Trainings generally last 60 to 90 minutes. Each training session is recorded and multiple trainings may be provided on the same topic to allow staff to participate at a time that is best for their schedules. The best session from each training topic is then posted on the intranet, along with a frequently asked questions (FAQ) list. Viewing these recordings is considered equivalent to participating in the live training.

Appreciating the limitations of videoconferencing--such as not being beneficial for topics that require more than 60 minutes, reducing the opportunities for networking with peers and colleagues, allowing onsite distractions (phones ringing, answering emails, dealing with customers, etc.), and for some, decreasing participation in discussions--the SCAO continues to bring its judges together twice a year for in-person training. Other staff (clerks of court, probation officers and administrators) meet once a year. The face-to-face interaction is important, and complements the more time-sensitive trainings that are delivered via videoconferencing.

Outcomes and advice
From the SCAO's perspective, adopting videoconferencing technology has been fairly straightforward—no policy or legal changes were necessary, and technical issues have been very minor. The IT Department provides participants with general instruction on the system, if needed.

The greatest challenge for trainers and participants was getting used to giving and receiving training via videoconference. The presenters reported feeling awkward presenting at first; and the audience had to adjust to receiving trainings online--getting comfortable with contributing to discussions and asking questions online. However, the SCAO committed to using the system frequently enough (e.g., every several weeks as opposed to once a year) that users have become familiar with it as a technology and training platform and have integrated it into their day-to-day jobs.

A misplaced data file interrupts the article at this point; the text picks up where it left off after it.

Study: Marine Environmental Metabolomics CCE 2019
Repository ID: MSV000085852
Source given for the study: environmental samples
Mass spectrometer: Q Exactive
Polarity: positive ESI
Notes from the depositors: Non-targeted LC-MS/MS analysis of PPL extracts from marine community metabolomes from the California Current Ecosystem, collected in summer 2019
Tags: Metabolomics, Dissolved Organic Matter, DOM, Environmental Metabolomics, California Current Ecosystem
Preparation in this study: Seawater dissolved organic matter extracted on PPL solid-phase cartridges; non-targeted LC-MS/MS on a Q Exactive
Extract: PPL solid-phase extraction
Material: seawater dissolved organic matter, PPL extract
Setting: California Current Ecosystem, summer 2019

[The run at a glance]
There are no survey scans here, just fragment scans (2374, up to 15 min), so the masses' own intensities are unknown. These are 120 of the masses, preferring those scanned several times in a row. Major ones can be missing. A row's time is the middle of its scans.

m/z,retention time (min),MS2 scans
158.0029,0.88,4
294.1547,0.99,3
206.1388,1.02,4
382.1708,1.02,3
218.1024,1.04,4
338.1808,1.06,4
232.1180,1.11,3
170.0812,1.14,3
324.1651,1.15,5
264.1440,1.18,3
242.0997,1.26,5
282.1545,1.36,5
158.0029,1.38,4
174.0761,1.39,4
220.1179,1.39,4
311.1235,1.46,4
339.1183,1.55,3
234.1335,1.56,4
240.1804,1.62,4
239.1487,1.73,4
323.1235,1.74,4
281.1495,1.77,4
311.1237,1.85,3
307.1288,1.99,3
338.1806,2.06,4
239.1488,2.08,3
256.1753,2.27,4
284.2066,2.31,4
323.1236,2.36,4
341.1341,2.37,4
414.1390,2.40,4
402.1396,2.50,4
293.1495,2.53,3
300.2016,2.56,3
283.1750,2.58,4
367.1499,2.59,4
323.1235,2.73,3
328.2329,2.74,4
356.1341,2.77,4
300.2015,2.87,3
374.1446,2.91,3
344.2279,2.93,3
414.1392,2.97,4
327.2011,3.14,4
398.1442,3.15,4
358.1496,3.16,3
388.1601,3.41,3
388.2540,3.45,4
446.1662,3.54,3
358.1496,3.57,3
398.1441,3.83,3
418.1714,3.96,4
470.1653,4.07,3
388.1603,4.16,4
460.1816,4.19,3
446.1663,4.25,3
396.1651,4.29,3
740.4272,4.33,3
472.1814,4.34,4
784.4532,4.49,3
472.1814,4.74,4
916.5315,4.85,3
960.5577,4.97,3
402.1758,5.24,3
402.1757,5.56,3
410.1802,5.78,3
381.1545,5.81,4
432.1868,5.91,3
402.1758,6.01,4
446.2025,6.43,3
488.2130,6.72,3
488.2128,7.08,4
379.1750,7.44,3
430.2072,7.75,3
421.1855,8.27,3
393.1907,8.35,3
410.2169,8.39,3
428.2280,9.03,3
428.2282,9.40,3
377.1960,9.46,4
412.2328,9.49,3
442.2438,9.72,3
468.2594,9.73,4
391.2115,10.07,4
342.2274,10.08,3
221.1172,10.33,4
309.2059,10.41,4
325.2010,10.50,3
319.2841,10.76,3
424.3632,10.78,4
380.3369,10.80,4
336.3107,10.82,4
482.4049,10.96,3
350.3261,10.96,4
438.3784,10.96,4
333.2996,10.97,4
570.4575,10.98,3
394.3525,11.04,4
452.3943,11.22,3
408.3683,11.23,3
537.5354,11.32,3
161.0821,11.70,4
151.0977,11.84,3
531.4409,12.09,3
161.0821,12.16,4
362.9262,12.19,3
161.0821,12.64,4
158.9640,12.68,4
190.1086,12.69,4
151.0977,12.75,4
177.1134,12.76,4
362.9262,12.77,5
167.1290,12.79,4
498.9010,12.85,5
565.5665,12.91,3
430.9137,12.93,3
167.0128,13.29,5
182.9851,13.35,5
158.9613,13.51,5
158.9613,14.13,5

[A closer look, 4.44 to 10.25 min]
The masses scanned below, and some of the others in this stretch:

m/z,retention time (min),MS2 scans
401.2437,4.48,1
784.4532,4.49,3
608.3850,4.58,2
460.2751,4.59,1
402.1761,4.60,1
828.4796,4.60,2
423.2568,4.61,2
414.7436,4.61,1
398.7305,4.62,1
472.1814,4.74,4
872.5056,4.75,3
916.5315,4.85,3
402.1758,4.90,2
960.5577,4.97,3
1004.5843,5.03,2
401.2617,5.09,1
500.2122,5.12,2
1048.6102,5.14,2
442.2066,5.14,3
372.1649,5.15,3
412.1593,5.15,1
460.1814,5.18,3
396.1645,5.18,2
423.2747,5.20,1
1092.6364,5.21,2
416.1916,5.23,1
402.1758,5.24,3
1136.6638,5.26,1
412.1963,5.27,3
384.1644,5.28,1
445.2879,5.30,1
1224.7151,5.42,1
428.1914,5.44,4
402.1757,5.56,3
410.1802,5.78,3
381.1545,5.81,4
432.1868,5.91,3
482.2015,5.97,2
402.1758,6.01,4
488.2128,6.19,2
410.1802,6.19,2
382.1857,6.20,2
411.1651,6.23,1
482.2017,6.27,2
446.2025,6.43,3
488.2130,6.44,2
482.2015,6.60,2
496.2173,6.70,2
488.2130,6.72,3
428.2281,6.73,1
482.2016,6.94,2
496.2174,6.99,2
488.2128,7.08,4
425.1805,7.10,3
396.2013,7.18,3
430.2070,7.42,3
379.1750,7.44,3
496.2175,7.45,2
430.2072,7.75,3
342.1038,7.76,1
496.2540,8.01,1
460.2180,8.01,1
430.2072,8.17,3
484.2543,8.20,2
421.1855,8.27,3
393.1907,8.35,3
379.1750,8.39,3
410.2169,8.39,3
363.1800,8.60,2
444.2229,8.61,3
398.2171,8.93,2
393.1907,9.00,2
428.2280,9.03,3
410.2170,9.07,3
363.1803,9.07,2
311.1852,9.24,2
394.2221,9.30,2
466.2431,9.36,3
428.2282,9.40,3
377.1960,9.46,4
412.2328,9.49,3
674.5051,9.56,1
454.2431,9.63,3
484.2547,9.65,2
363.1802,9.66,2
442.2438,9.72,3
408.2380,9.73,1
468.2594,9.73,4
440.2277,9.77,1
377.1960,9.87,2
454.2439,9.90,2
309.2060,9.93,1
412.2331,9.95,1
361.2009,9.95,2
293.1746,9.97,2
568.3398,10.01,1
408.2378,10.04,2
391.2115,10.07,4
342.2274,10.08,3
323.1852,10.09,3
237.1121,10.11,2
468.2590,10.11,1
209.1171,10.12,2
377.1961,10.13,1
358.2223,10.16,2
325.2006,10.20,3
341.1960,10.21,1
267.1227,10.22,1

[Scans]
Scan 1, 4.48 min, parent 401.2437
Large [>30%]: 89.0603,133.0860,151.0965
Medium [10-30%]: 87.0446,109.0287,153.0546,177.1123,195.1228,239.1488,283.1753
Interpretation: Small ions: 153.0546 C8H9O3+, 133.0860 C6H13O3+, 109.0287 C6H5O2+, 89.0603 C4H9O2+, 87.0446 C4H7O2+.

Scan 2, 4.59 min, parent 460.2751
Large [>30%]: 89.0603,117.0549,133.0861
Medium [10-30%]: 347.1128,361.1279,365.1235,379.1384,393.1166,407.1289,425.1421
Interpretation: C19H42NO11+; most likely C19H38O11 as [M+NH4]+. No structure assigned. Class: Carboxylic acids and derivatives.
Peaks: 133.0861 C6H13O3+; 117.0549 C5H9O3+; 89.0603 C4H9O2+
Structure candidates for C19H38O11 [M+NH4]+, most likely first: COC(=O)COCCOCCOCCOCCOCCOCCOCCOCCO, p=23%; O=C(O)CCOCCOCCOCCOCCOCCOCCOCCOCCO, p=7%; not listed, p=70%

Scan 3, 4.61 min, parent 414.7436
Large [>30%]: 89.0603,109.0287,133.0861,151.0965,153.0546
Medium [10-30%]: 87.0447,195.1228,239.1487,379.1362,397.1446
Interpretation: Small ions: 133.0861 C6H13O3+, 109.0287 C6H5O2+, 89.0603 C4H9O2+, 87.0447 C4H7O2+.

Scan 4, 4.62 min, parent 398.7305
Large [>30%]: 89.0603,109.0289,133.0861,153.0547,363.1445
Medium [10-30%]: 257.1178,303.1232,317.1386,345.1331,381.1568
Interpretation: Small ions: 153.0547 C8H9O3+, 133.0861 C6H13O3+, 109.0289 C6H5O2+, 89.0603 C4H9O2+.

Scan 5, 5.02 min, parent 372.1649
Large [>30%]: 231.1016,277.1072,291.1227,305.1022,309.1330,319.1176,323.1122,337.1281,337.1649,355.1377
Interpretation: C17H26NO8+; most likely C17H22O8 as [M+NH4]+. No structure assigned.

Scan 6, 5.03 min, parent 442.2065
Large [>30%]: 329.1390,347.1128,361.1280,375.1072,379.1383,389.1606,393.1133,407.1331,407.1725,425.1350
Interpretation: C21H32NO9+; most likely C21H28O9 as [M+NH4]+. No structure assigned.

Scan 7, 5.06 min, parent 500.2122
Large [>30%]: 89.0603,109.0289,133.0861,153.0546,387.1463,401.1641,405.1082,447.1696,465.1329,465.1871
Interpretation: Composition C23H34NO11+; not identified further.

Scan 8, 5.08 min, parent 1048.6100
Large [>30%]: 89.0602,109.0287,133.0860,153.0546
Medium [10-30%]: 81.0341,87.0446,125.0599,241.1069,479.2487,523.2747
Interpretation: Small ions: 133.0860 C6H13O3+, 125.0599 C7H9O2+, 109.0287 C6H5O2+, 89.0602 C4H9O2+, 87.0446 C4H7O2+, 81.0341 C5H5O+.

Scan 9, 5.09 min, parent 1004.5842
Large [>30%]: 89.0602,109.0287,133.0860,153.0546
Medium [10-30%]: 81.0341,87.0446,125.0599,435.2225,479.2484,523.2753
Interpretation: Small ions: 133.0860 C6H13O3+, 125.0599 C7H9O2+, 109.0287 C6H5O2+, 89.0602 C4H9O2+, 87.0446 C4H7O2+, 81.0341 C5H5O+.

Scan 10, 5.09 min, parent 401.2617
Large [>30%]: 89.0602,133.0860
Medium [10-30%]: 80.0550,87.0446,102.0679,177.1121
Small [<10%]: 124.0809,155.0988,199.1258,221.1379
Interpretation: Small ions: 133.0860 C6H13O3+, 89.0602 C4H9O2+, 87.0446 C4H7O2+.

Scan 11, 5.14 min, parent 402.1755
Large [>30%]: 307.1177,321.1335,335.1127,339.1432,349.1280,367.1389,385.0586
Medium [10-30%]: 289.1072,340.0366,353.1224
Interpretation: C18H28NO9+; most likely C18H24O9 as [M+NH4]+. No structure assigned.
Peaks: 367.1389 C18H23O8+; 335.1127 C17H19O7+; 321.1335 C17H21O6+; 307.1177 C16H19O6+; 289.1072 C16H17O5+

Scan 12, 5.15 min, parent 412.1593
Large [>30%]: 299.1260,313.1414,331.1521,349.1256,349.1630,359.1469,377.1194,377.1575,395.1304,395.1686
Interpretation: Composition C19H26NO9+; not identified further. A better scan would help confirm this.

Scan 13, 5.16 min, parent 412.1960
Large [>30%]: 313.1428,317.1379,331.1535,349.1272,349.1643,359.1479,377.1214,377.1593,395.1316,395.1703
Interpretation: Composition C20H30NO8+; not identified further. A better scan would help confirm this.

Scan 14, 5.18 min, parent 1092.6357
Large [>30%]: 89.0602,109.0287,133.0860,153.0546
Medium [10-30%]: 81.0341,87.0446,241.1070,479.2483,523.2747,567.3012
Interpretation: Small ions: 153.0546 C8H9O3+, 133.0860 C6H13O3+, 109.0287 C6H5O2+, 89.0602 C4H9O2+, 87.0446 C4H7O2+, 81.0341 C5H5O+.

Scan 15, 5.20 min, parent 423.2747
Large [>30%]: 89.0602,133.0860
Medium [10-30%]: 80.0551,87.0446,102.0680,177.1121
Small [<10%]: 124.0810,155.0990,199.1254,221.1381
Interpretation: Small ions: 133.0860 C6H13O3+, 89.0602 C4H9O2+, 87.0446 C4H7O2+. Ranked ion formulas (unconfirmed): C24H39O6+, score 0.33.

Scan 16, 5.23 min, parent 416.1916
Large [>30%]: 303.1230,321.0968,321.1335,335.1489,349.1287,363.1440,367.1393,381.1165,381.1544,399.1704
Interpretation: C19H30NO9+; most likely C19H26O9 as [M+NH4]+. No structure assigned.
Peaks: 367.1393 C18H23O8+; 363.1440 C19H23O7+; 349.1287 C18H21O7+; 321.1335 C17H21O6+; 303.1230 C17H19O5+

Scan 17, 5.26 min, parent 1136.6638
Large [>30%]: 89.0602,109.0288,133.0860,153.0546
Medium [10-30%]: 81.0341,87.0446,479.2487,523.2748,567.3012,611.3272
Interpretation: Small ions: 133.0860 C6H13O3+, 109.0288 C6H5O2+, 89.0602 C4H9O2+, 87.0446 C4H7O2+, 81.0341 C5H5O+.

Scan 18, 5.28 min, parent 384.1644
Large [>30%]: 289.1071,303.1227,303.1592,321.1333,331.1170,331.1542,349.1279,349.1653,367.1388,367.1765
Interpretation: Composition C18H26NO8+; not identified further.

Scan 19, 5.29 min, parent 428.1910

The use of videoconferencing has provided a number of benefits for the SCAO and court staffs, especially those in small and rural courts. Participants quickly discovered that the technology allows them to attend the training in a setting that suits their learning style: the staff from some courts sit together in a conference room for the trainings; others prefer to sit at their desks and participate on their own.

The remote training approach has made training on a broader range of topics more readily available to a greater range of participants, and with less impact on state court operations. Staff in small and rural courts are able to participate in more trainings than before remote training began. Remote training also supports courts' operational and logistics needs (e.g., providing timely training, reducing travel burdens). Finally, the interactive nature of the trainings enables participants to ask questions and voice their concerns and issues to both trainers and their peers

At the state level, the real-time feedback from staff across South Dakota on different topics is important information for the SCAO to have when crafting policy and future trainings. In addition, the discussion and question and answer (Q&A) opportunities during these trainings have built credibility and rapport between South Dakota court staff and the SCAO, because more SCAO staff can participate in the training, whereas with regional training only a limited number of staff were present at the training.

SCAO chose the Cisco WebEx Training Center because several of its staff members had used it in other, non-SCAO trainings and had positive experiences with the product (a web-based communications platform). In addition, after investigating the product's capabilities, the IT Department was comfortable with the technology and service it provided.

For further information: Denise Wilson, Judicial Branch Educator, denise.wilson@ujs.state.sd.us